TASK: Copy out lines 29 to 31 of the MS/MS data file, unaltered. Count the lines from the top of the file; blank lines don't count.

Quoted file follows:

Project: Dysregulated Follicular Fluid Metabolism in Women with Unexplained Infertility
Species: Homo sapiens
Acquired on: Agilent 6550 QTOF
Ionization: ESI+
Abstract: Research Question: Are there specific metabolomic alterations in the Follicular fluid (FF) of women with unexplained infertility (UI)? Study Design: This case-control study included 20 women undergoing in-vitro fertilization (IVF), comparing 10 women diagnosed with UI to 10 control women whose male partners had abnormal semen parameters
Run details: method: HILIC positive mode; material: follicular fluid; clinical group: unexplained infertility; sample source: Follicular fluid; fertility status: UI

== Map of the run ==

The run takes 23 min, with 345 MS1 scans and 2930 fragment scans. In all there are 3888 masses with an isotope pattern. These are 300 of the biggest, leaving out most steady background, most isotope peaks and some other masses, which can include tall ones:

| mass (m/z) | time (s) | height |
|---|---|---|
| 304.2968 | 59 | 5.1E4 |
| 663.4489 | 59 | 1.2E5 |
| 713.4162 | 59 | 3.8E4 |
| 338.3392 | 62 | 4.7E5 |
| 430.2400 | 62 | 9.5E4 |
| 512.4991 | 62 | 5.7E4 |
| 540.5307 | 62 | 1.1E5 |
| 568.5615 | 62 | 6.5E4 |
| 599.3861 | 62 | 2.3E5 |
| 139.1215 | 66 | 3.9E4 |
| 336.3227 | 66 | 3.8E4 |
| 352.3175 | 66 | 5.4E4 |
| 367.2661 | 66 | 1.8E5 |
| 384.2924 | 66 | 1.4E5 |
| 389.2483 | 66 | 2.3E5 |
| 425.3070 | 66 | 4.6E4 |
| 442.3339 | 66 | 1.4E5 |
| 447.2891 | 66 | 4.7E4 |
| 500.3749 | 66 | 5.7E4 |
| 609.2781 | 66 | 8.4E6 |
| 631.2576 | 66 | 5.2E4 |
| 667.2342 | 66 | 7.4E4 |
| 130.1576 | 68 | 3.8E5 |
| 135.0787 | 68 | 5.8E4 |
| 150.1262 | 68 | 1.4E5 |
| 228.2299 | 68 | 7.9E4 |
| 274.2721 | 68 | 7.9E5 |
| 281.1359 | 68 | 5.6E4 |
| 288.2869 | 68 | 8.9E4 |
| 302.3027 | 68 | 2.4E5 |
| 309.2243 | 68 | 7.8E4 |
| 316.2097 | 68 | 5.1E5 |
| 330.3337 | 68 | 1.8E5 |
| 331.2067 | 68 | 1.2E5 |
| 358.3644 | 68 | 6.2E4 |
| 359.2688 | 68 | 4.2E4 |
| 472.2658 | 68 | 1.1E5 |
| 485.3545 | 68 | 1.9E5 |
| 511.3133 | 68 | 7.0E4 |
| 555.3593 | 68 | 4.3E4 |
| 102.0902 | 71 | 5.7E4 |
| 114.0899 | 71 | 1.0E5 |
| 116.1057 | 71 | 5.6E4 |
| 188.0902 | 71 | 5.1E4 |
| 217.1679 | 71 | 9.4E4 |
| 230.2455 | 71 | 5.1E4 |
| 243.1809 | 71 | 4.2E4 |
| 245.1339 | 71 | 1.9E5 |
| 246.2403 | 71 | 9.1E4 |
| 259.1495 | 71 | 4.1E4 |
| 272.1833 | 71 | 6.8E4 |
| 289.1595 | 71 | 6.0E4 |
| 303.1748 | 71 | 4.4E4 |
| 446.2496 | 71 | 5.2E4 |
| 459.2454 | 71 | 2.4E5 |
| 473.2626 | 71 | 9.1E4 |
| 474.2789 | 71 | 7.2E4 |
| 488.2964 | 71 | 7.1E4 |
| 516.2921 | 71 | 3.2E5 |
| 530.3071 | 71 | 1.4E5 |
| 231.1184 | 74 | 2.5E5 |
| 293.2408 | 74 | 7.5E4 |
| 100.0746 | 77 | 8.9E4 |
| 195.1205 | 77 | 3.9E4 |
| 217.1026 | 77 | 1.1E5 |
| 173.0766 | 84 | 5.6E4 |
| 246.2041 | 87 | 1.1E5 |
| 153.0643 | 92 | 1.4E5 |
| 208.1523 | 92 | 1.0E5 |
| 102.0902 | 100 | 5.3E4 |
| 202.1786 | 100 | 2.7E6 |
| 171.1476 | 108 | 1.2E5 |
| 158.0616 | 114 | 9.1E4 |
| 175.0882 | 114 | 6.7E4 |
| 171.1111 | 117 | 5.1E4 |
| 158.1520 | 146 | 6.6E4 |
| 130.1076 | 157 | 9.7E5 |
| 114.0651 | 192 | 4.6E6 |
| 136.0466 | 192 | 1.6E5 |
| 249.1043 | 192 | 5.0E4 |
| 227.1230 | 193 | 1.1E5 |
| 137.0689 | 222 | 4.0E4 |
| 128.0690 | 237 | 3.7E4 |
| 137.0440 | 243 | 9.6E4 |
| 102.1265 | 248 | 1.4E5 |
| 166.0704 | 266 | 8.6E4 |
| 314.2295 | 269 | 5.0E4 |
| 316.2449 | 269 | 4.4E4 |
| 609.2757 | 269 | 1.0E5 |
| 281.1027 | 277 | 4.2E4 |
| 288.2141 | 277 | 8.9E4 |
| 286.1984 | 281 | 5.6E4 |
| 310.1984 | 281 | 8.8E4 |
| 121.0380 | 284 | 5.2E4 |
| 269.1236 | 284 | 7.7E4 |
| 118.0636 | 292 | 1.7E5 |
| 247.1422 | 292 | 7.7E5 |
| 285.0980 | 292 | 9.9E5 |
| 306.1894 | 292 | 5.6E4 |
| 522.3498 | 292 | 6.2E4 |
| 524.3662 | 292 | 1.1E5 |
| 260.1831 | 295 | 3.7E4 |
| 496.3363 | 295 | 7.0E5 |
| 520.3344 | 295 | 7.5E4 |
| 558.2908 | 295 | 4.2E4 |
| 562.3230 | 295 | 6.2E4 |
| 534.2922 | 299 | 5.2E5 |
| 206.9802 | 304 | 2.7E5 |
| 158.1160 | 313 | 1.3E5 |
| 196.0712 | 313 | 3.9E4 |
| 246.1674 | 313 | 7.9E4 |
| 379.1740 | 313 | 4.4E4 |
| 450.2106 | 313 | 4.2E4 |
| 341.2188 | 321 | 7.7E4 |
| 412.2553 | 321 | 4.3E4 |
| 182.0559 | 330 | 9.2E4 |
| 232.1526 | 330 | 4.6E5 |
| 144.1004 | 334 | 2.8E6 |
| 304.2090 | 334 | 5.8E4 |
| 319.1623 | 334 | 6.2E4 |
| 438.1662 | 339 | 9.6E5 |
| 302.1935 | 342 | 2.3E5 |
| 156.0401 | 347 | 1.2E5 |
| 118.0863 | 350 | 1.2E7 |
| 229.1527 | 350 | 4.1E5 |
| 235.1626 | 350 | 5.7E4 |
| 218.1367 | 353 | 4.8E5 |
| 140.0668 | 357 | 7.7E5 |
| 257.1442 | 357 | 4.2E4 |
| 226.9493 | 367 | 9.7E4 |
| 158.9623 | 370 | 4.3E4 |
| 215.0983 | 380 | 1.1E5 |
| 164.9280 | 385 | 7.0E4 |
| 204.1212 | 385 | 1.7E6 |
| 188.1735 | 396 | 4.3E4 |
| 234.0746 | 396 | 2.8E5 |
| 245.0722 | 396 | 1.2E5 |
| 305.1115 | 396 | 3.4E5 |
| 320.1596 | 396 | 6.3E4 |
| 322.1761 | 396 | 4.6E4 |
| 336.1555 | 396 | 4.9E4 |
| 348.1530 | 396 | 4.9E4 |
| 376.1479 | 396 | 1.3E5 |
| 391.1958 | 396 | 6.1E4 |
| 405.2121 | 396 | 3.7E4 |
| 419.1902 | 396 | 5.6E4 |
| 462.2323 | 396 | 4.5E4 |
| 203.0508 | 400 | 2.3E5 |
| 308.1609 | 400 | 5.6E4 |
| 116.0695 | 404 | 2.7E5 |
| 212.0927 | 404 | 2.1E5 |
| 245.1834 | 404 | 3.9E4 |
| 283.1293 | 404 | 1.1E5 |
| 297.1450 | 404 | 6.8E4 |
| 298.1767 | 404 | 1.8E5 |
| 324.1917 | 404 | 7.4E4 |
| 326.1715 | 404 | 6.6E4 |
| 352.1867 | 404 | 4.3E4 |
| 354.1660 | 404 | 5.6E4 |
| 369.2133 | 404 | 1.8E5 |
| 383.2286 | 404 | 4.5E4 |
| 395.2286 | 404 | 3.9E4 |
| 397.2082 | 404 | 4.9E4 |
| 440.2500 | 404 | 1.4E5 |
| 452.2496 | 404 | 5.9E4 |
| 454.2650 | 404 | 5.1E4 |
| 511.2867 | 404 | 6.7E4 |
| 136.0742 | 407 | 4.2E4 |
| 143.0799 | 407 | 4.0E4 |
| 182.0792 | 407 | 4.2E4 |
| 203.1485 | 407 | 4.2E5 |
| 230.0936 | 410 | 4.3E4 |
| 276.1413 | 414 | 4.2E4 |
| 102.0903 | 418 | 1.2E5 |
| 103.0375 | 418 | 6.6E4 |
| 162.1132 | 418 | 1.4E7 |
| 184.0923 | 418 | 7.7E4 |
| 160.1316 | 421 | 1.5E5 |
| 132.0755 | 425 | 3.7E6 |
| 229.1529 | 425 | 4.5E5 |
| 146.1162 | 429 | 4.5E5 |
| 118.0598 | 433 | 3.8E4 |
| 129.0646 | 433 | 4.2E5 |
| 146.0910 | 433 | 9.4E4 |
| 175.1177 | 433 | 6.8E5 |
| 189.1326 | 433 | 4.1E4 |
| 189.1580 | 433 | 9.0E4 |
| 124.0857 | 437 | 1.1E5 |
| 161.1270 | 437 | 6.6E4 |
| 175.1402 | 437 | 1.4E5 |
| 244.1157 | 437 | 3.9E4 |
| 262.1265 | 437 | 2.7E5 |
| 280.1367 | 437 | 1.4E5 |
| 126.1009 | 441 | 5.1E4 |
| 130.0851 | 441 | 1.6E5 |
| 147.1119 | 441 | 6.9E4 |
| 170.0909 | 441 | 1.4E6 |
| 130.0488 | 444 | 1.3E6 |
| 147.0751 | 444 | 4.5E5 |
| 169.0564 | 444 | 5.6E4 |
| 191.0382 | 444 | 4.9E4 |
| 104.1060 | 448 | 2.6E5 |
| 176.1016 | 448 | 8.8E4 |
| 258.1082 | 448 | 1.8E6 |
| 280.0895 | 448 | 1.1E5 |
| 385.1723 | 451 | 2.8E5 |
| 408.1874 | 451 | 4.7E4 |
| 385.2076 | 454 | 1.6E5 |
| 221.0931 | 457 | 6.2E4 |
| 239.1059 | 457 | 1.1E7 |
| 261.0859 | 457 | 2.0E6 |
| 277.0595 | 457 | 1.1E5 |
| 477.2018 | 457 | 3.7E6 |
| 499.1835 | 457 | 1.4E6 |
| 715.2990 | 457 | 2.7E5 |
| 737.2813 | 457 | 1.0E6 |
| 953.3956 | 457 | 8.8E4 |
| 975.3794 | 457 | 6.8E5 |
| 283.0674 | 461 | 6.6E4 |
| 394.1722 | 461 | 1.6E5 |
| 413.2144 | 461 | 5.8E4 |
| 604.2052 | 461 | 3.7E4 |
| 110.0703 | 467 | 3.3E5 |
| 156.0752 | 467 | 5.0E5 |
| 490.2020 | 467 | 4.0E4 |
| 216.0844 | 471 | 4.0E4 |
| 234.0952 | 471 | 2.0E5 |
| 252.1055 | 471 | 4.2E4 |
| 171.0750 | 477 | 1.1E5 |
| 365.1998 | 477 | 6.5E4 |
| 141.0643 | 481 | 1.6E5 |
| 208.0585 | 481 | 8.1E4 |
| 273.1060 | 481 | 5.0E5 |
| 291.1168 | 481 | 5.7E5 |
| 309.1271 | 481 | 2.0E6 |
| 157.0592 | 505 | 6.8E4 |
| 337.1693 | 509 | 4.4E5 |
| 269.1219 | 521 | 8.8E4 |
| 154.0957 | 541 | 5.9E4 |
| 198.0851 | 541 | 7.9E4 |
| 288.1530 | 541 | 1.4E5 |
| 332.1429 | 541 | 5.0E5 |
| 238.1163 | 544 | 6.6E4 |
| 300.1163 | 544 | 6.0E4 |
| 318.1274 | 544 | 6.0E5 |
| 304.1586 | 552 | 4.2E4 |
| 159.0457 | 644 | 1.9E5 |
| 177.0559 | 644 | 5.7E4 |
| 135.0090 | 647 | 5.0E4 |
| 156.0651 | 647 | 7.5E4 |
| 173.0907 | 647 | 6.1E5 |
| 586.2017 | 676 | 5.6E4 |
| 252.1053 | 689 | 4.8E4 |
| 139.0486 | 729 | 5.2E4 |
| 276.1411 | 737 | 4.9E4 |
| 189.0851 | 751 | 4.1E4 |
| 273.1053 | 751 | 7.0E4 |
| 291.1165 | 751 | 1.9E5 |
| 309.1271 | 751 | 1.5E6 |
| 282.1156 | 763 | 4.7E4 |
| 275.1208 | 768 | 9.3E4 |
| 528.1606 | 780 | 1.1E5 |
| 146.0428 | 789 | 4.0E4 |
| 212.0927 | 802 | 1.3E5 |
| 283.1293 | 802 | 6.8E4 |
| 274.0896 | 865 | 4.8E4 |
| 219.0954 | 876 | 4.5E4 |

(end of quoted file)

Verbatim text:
| 500.3749 | 66 | 5.7E4 |
| 609.2781 | 66 | 8.4E6 |
| 631.2576 | 66 | 5.2E4 |